Classic Computer Magazine Archive ST-Log ISSUE 35b / SEPTEMBER 1989 / PAGE 50




How quickly can you write computer programs? Do you program just as fast in one language as another? Are you getting faster? How good are the programs you write? Is there a way to tell how good is "good"? Are you getting better? How large are your programs? How complex?

If you have answers for all (or even any) of these questions, you should be writing this series, not reading it. These questions all pertain to measurement: size, speed, quality. These are characteristics of software production, as they are characteristics of any creative or manufacturing process. However, people are still grappling with good ways to "measure" software. As an introduction to the topic of software quality-assurance, let's spend a few pages thinking about software-measurement techniques, also known as "software metrics".

Why measure?

Recall from earlier installments in this series that the major challenge facing us is the ability to produce high-quality software rapidly enough to meet an ever-increasing demand. The key concepts are quality, reliability and productivity. We've talked about methodologies for improving all of these factors, including structured analysis and system specification, structured system design, structured programming, structured testing and computer-aided software engineering (CASE).

But a critical question remains: How can I tell if the quality and productivity of my software development efforts are improving? This is where the metrics come in. We need some way to assess software quality, such as the number of errors per quantity of code. Productivity usually reflects the quantity of a product created per unit effort. Reliability is indicated by the number and severity of failures per unit time. This still leaves some questions, such as how to measure the quantity of software created in a project, what constitutes an error, and how to quantify the effort that goes into a software project.

There are several benefits to being able to measure our software production in these ways. A chronic problem is that software systems are delivered to the customer much later than expected. Good project management demands reliable methods for estimating the size, complexity and work effort needed for a software system. We can only base such estimates on our previous experience, so collecting software metrics can help us better estimate the completion time, cost and resources required for the next project. This is extremely important for business planning.

From a technological viewpoint, it's important to know which of the various methodologies aimed at improving productivity are providing the best payback. If the CASE tool you're using doesn't seem to be increasing your productivity as much as you'd like, you might want to spend your money on some other kind of programming assistance. This assessment is based squarely upon meaningful methods for measuring productivity. Software metrics can also help assess the magnitude of our maintenance burden by tracking the cost, size and impact of changes in existing systems.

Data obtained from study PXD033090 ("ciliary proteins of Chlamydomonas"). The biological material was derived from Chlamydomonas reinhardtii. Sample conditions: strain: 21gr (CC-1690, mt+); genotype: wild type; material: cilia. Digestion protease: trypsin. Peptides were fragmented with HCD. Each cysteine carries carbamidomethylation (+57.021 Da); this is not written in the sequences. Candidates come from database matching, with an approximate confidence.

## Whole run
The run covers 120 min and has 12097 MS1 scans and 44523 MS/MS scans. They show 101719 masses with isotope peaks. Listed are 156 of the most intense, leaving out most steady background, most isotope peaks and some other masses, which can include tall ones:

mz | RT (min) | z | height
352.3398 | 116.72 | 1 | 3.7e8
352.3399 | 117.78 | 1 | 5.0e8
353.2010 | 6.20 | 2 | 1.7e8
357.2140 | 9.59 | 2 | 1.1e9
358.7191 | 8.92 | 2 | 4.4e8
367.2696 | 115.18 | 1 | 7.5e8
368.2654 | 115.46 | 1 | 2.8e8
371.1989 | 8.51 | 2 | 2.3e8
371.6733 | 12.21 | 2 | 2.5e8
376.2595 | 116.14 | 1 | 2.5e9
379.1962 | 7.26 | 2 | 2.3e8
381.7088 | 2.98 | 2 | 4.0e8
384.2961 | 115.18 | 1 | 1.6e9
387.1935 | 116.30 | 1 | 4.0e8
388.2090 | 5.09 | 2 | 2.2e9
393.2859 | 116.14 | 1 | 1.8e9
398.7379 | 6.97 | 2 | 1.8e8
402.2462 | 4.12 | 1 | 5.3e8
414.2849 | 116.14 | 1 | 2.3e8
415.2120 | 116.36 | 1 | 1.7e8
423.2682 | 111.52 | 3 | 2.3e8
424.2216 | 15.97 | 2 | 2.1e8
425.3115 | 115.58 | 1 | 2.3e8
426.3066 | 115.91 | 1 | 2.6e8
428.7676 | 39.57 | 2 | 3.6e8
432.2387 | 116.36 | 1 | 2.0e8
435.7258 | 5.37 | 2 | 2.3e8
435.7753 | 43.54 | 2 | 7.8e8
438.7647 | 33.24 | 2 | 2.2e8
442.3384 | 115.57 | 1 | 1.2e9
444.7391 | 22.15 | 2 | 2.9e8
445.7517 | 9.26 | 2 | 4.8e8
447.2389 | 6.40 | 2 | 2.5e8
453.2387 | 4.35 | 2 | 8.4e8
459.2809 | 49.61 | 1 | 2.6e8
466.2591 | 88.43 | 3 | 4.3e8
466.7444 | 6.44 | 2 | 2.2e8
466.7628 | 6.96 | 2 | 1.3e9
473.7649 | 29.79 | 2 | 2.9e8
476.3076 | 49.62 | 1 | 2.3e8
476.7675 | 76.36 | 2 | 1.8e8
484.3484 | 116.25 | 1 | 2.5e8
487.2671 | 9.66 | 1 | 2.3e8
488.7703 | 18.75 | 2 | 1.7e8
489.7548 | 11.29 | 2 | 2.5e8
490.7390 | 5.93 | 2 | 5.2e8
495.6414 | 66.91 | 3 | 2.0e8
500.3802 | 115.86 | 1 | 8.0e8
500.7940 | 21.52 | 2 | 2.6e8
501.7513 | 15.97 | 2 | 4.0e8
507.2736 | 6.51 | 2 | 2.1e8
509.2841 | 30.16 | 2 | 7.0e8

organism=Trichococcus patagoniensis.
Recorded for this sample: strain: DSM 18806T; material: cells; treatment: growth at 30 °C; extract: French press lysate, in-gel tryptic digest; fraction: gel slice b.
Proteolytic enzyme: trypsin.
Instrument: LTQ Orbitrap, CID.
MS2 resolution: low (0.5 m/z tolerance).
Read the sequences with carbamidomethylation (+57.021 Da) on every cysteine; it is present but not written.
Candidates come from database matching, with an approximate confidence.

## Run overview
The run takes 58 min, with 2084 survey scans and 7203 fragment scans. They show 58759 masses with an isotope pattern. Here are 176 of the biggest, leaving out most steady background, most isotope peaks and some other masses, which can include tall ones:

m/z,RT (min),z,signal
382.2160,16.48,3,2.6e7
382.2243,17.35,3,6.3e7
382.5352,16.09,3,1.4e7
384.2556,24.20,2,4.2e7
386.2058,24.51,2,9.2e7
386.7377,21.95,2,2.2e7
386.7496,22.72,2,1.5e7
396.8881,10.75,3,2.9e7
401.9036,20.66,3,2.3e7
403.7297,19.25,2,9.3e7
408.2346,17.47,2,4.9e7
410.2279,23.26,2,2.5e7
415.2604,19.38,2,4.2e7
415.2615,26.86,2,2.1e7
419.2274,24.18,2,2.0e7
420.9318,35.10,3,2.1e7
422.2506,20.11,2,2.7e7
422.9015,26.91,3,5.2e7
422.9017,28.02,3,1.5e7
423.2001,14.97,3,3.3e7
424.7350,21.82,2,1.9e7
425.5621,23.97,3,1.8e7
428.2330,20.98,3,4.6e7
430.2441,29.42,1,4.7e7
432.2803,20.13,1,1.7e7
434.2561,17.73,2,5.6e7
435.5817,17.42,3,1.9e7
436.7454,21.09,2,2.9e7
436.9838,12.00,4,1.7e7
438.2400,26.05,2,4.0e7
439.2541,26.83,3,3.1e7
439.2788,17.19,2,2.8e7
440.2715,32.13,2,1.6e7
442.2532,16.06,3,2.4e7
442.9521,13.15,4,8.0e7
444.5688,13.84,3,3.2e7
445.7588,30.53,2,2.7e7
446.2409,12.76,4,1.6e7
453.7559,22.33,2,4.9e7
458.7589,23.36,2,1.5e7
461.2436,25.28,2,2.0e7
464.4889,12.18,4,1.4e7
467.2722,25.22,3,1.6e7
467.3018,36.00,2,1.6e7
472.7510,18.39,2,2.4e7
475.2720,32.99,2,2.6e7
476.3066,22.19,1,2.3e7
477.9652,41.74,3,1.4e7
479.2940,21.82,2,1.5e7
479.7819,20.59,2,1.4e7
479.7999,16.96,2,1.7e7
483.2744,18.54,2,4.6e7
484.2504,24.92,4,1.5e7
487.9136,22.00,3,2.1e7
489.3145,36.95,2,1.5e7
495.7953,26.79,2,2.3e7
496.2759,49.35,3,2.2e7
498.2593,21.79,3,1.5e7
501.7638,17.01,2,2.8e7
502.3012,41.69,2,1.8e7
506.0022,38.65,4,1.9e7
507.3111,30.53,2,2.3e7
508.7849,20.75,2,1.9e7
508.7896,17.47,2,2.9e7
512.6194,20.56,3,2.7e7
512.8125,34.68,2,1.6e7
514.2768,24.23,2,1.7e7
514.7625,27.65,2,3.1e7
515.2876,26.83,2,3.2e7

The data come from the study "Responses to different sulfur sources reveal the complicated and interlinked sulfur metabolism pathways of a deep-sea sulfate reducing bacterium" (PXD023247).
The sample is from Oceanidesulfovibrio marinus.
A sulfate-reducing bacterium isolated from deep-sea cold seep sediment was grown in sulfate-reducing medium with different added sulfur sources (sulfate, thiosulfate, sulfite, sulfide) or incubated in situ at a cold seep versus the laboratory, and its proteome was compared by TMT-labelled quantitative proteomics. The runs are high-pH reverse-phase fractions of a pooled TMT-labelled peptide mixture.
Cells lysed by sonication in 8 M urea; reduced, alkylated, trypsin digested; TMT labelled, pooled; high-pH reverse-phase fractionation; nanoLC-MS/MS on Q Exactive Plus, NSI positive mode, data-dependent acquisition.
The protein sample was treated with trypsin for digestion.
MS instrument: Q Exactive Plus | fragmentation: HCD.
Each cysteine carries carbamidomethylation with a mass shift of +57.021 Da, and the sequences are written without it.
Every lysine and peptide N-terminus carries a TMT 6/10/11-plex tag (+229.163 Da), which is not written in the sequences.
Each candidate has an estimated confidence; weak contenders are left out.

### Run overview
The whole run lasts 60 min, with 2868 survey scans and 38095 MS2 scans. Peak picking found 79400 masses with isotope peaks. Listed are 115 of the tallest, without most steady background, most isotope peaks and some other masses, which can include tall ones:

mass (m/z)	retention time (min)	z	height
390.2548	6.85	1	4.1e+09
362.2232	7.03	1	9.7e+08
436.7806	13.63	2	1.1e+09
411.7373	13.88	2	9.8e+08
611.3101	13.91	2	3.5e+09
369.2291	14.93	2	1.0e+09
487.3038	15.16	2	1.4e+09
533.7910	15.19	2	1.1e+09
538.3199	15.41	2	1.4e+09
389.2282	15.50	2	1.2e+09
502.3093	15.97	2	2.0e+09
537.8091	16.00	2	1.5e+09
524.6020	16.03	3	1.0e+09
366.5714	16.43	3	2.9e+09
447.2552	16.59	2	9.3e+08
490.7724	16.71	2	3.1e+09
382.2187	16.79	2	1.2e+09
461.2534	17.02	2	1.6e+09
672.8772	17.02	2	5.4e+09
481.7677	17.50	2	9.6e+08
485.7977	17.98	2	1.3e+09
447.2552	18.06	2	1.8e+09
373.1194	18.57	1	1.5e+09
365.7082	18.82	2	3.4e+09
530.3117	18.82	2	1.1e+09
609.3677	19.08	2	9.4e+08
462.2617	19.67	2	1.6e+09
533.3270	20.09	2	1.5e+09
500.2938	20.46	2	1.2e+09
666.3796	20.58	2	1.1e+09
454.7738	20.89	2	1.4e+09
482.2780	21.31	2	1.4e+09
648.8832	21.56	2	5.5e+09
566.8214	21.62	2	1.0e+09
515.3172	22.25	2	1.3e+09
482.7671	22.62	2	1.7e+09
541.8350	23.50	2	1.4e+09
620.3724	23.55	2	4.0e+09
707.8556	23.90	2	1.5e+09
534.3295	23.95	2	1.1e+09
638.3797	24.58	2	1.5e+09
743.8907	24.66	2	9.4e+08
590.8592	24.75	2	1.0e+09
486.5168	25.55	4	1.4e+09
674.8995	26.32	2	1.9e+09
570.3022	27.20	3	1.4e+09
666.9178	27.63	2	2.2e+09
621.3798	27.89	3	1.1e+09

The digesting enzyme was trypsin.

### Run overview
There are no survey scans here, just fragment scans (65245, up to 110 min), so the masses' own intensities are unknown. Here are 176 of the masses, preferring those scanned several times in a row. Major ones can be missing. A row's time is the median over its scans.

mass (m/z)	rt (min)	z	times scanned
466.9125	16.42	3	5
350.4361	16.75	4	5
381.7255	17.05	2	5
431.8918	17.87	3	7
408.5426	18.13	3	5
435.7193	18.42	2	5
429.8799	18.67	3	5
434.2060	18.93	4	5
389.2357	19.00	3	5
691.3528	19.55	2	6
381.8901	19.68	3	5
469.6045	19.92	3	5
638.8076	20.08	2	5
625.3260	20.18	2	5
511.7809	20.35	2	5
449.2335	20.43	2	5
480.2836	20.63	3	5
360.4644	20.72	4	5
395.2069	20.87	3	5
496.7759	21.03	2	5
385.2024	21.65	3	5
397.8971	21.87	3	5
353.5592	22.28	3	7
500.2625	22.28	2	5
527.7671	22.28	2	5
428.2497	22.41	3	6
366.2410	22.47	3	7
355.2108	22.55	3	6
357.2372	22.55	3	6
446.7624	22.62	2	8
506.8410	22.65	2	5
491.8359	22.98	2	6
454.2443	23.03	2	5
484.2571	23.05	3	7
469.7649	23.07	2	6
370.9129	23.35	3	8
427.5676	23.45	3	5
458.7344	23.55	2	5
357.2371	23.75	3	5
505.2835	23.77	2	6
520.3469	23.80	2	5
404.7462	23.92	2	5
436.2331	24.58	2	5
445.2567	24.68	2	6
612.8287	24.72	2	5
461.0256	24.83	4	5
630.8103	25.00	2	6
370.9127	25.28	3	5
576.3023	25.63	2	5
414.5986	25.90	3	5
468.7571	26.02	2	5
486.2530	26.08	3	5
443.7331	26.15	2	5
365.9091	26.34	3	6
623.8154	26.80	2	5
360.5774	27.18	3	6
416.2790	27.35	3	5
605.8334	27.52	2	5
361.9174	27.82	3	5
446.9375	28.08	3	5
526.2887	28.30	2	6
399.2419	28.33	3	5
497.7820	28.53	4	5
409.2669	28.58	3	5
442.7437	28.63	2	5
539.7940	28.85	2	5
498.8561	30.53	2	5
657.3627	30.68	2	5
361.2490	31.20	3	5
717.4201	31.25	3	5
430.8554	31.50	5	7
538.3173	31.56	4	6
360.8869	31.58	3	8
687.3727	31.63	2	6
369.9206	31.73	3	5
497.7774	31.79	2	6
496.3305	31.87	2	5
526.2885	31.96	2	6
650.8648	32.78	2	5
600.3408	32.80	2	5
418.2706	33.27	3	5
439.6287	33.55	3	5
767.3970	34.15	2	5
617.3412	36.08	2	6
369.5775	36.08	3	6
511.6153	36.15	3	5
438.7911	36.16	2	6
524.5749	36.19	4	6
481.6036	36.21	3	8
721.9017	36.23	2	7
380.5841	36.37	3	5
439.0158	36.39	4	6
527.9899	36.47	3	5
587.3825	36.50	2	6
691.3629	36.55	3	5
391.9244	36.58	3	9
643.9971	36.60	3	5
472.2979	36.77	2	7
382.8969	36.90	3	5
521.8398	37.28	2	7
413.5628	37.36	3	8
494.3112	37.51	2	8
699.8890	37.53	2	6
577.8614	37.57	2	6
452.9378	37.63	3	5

The problem

It's much more difficult to measure the manufacture of software than it is for hardware (by which I mean almost anything besides computer programs). Let's use the term "widget" to refer to any kind of non-software product. What are some differences between widgets and software?

A widget is some kind of object, but what is a "software," or even a "program"? You can't count the software equivalent of widgets directly. Also, it's difficult to apply to software the statistical quality-control measurements people do with widgets. Defects in widgets are usually attributable to flaws in materials or production. There are ways to spot the defective widgets before they are sold and to decide how to fix a poor process. But all copies of a computer program are identical (unless there's a hardware flaw, like a bad floppy disk). The defects in software are intrinsic in the product, and they're usually hard to detect.

Given all these problems, let's see some methods people have devised for measuring different aspects of the software development process.

How much?

Lines of Code. We'll begin by discussing how to measure the size of a software system. The number of lines of code (LOC) has long been used for this purpose. LOC has the advantage of being an objective measure that is fairly easy to determine, but there are several short-comings.

One question is simply the definition of a "line of code." Should you count comment lines in the source file? What if you have several logical statements on the same physical line in the file (a poor programming style, but you may remember it from older BASICs)? How should you deal with continuation statements, permitted by some languages, in which one logical line is split over several physical source lines? Should statements like variable type declarations in C or Fortran count the same as actual logic or computation statements? What about lines of text in a help display?

Perhaps the simplest measure for LOC is to count each nonblank, non-comment logical source statement in the file as a single line of code. Continued statements count as one LOC, no matter how many physical lines they occupy in the source file.

For a given programming language, using lines of code to compare the relative sizes of program modules is usually okay. However, if one module is longer than another, you can't tell whether the longer one is more complex than the other or just less efficiently coded.